The size and country of birth of the migrant population was obtained for all 31 EU/EEA countries from Eurostat for 2013, if available [17]. Where data were unavailable, either the ‘EU 2011 – Housing and Population Census’, the most recent demographic data from the Organisation for Economic Co-operation and Development (OECD) Stats website or national statistics were used, in that order [1820]. The data source is indicated in footnotes in Table 1. For each EU/EEA country, the countries of birth of migrants were sorted into descending order of magnitude of the number of migrants, and the top 50 countries of birth by migrant population size were then selected for estimating the CHC burden.
Table 1

Demographic data and CHC epidemiology in the general population and among migrants in EU/EEA countries

Country (anti-HCV prevalence; range)

General Adult Population

Migrants from endemic countries

Total Populationa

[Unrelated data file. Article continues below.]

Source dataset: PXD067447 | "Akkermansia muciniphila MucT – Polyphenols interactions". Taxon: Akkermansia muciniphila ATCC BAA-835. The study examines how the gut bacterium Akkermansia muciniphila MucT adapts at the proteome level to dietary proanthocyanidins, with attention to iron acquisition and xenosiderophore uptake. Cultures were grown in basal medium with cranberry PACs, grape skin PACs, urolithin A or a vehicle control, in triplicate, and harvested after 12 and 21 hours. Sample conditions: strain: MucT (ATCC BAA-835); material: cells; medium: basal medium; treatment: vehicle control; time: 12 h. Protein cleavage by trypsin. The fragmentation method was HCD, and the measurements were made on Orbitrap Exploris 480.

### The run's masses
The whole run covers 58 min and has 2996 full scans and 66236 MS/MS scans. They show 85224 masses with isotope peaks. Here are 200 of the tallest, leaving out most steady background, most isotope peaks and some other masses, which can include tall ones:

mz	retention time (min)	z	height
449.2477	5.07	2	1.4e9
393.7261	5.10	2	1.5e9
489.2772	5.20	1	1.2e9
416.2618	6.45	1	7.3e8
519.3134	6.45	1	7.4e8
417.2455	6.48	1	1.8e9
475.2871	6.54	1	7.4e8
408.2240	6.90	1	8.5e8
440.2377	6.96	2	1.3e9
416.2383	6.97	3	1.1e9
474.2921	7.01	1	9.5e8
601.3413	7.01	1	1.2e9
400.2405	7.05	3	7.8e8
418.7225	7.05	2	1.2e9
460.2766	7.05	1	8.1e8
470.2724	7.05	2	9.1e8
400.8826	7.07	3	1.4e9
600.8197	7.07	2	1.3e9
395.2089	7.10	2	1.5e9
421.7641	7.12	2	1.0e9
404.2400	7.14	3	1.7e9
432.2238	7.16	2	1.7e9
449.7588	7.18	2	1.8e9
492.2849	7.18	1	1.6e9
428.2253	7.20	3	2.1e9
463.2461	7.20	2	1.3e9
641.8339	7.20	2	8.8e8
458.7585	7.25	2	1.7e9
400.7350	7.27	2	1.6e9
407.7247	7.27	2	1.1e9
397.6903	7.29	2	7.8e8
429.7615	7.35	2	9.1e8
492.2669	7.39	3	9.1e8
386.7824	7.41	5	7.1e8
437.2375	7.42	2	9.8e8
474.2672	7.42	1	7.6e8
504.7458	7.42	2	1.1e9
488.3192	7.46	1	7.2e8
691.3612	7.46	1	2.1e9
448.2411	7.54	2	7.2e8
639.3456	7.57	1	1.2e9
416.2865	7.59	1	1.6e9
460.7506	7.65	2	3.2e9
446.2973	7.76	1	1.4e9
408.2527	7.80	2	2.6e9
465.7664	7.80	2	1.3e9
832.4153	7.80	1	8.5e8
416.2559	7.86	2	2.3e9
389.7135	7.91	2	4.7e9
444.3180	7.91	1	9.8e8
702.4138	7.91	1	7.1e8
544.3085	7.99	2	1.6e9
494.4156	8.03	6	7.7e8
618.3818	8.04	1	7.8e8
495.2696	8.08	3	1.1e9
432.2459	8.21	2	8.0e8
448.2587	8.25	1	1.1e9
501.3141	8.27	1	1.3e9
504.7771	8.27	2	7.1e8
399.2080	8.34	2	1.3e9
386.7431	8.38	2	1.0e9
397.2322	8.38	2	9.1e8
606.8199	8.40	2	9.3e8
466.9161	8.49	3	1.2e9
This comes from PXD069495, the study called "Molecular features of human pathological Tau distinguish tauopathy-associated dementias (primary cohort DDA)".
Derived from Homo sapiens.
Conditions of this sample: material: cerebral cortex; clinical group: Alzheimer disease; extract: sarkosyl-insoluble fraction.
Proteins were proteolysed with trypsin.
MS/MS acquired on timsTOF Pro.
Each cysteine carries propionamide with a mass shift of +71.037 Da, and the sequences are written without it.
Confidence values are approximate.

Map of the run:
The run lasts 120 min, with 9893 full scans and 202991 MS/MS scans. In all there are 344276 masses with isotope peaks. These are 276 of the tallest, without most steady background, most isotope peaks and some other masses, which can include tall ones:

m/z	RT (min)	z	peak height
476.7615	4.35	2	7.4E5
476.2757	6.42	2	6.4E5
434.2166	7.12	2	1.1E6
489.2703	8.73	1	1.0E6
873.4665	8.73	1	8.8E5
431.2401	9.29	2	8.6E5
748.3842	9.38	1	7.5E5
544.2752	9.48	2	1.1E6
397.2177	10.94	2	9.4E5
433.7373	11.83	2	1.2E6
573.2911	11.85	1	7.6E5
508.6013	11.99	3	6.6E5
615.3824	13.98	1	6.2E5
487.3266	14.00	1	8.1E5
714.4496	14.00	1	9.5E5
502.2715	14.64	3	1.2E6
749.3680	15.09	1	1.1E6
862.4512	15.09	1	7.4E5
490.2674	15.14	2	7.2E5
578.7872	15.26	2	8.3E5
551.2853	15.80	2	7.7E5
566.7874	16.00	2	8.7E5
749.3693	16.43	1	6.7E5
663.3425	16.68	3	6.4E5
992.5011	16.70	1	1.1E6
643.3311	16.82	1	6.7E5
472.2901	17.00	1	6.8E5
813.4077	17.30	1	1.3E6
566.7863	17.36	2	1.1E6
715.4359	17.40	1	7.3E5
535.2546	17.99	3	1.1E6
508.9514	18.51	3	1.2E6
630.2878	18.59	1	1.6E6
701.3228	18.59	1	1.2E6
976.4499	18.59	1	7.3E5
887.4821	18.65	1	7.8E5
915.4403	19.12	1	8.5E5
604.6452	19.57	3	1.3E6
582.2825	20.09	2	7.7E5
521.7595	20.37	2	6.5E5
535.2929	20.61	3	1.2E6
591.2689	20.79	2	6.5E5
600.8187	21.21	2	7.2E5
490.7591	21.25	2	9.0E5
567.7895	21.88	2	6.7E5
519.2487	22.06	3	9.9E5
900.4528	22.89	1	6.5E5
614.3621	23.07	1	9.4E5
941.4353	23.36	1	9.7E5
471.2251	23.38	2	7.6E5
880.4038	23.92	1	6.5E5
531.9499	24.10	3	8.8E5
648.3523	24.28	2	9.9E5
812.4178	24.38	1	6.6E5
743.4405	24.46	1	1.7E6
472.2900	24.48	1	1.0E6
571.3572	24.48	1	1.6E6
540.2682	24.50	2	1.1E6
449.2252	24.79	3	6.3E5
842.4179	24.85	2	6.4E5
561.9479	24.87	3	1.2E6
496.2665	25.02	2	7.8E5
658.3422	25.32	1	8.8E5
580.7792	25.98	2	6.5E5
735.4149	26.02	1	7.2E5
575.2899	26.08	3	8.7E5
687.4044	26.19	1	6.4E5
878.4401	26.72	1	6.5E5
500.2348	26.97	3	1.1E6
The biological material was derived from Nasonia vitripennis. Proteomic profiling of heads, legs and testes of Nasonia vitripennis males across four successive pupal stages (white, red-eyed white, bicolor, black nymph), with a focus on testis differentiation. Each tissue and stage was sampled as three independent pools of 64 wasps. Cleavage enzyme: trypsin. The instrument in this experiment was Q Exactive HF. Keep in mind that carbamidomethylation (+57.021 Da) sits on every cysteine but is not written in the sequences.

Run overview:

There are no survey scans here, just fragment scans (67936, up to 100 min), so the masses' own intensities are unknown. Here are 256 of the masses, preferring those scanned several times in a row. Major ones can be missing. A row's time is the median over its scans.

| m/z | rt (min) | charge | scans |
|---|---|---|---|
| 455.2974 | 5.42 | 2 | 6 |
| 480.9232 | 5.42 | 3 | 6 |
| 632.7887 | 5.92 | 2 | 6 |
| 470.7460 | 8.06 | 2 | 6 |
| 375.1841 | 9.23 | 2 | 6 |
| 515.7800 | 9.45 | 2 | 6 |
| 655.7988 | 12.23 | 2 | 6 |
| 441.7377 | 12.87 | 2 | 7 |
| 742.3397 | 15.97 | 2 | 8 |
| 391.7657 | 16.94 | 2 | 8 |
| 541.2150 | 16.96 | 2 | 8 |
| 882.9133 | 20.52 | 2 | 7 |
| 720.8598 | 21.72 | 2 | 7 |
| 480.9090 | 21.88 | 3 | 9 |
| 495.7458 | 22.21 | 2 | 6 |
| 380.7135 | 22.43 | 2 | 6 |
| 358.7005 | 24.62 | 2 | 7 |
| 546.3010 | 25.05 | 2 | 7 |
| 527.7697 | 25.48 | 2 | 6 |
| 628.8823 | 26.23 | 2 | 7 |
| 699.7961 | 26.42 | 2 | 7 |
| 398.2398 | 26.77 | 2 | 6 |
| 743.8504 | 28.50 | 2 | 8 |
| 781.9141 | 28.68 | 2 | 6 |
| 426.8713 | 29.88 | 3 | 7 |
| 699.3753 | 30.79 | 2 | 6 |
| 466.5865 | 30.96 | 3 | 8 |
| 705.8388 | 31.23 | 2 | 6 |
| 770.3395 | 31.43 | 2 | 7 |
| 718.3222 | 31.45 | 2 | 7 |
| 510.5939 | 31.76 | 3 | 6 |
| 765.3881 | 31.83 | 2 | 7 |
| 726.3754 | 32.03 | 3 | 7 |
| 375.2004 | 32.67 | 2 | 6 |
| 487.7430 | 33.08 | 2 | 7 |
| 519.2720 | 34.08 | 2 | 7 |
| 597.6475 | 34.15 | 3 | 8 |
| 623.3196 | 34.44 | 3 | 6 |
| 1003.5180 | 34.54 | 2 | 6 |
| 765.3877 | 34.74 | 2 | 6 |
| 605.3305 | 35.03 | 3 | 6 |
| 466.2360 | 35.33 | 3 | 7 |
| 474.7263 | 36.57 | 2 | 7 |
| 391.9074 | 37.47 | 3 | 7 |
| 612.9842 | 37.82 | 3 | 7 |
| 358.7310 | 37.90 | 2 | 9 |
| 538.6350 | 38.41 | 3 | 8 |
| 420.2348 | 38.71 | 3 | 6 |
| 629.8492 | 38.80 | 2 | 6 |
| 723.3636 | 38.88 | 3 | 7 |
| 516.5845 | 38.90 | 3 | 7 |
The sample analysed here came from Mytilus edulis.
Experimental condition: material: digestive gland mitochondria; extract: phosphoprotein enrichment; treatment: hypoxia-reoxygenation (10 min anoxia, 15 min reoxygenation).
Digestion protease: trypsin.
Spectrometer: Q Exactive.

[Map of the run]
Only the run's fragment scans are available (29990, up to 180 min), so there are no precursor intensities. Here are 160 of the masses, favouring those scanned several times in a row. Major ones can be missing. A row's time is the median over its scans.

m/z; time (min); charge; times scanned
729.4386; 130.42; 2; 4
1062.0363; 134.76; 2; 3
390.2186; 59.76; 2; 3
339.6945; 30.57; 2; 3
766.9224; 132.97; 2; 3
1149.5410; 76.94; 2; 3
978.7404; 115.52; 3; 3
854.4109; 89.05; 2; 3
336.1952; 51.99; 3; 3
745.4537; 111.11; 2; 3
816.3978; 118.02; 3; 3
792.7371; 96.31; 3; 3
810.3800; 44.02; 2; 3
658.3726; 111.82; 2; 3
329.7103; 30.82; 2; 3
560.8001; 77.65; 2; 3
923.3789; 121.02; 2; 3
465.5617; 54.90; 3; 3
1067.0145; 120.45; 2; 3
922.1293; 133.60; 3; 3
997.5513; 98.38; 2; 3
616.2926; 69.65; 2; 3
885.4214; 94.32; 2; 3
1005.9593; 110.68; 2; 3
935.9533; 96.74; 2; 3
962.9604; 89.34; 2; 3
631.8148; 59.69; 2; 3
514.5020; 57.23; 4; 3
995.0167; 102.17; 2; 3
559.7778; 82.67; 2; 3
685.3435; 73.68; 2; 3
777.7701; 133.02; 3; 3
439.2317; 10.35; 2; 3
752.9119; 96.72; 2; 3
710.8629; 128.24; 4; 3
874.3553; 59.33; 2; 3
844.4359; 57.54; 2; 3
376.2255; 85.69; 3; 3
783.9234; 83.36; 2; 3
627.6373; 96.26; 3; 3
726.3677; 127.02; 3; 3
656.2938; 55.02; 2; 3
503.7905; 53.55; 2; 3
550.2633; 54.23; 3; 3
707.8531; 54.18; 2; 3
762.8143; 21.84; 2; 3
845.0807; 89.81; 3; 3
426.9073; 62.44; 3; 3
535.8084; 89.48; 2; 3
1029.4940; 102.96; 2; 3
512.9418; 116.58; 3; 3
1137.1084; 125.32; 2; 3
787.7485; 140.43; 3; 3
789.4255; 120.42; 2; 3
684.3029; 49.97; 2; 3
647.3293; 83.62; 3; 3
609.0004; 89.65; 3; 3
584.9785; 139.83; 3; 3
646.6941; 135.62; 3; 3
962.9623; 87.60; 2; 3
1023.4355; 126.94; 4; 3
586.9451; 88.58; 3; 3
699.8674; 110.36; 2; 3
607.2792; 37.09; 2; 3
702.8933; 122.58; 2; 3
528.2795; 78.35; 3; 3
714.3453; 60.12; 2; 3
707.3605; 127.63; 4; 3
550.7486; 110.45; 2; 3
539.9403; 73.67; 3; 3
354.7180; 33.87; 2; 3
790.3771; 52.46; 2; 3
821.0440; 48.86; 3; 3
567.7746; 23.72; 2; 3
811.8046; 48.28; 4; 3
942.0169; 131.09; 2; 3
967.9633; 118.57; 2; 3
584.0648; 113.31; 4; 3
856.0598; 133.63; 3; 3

Estimated no. of CHC cases

Number

Proportion (of the total population)

Estimated number of CHC cases

CHC prevalence

Relative contribution (and range) to burden of CHC

Central estimate

Lower estimate

Upper estimate

Central Estimate

Lower Estimate

Upper Estimate

Austria (0.5%; 0.1–0.7)

7,232,026

25,312

5062

35,437

883,345

12.2%

11,753

8243

15,117

1.3%

46% (15% - 77%)

Belgium (0.9%; 0.1–1.2)

9,263,570

58,360

6484

77,814

1,054,155

11.4%

18,607

9729

32,764

1.8%

32% (4% - 60%)

Bulgaria (1.1%; 0.3–2.4)

6,294,563

48,468

13,219

105,749

62,941

1.0%

1366

605

1836

2.2%

3% (0% - 6%)

Croatia (1.3%; 1.1–1.6)

3632,461b,c

33,055

27,970

40,684

524,609

14.4%

4901

4058

6081

0.9%

15% (10% - 22%)

Cyprus (0.6%; 0.5–0.7)

705,459b

2963

2469

9383

128,712

18.2%

2740

1821

3567

2.1%

92% (<0% - >100%)f

Czech Republic (0.7%; 0.2–0.7)

8,955,829

43,884

12,538

43,884

331,840

3.7%

5937

2596

8219

1.8%

14% (6% – 22%)

Denmark (0.7%; (0.5–0.7)

4,625,032

22,663

16,188

22,663

278,041

6.0%

3894

2244

5194

1.4%

17% (10% - 24%)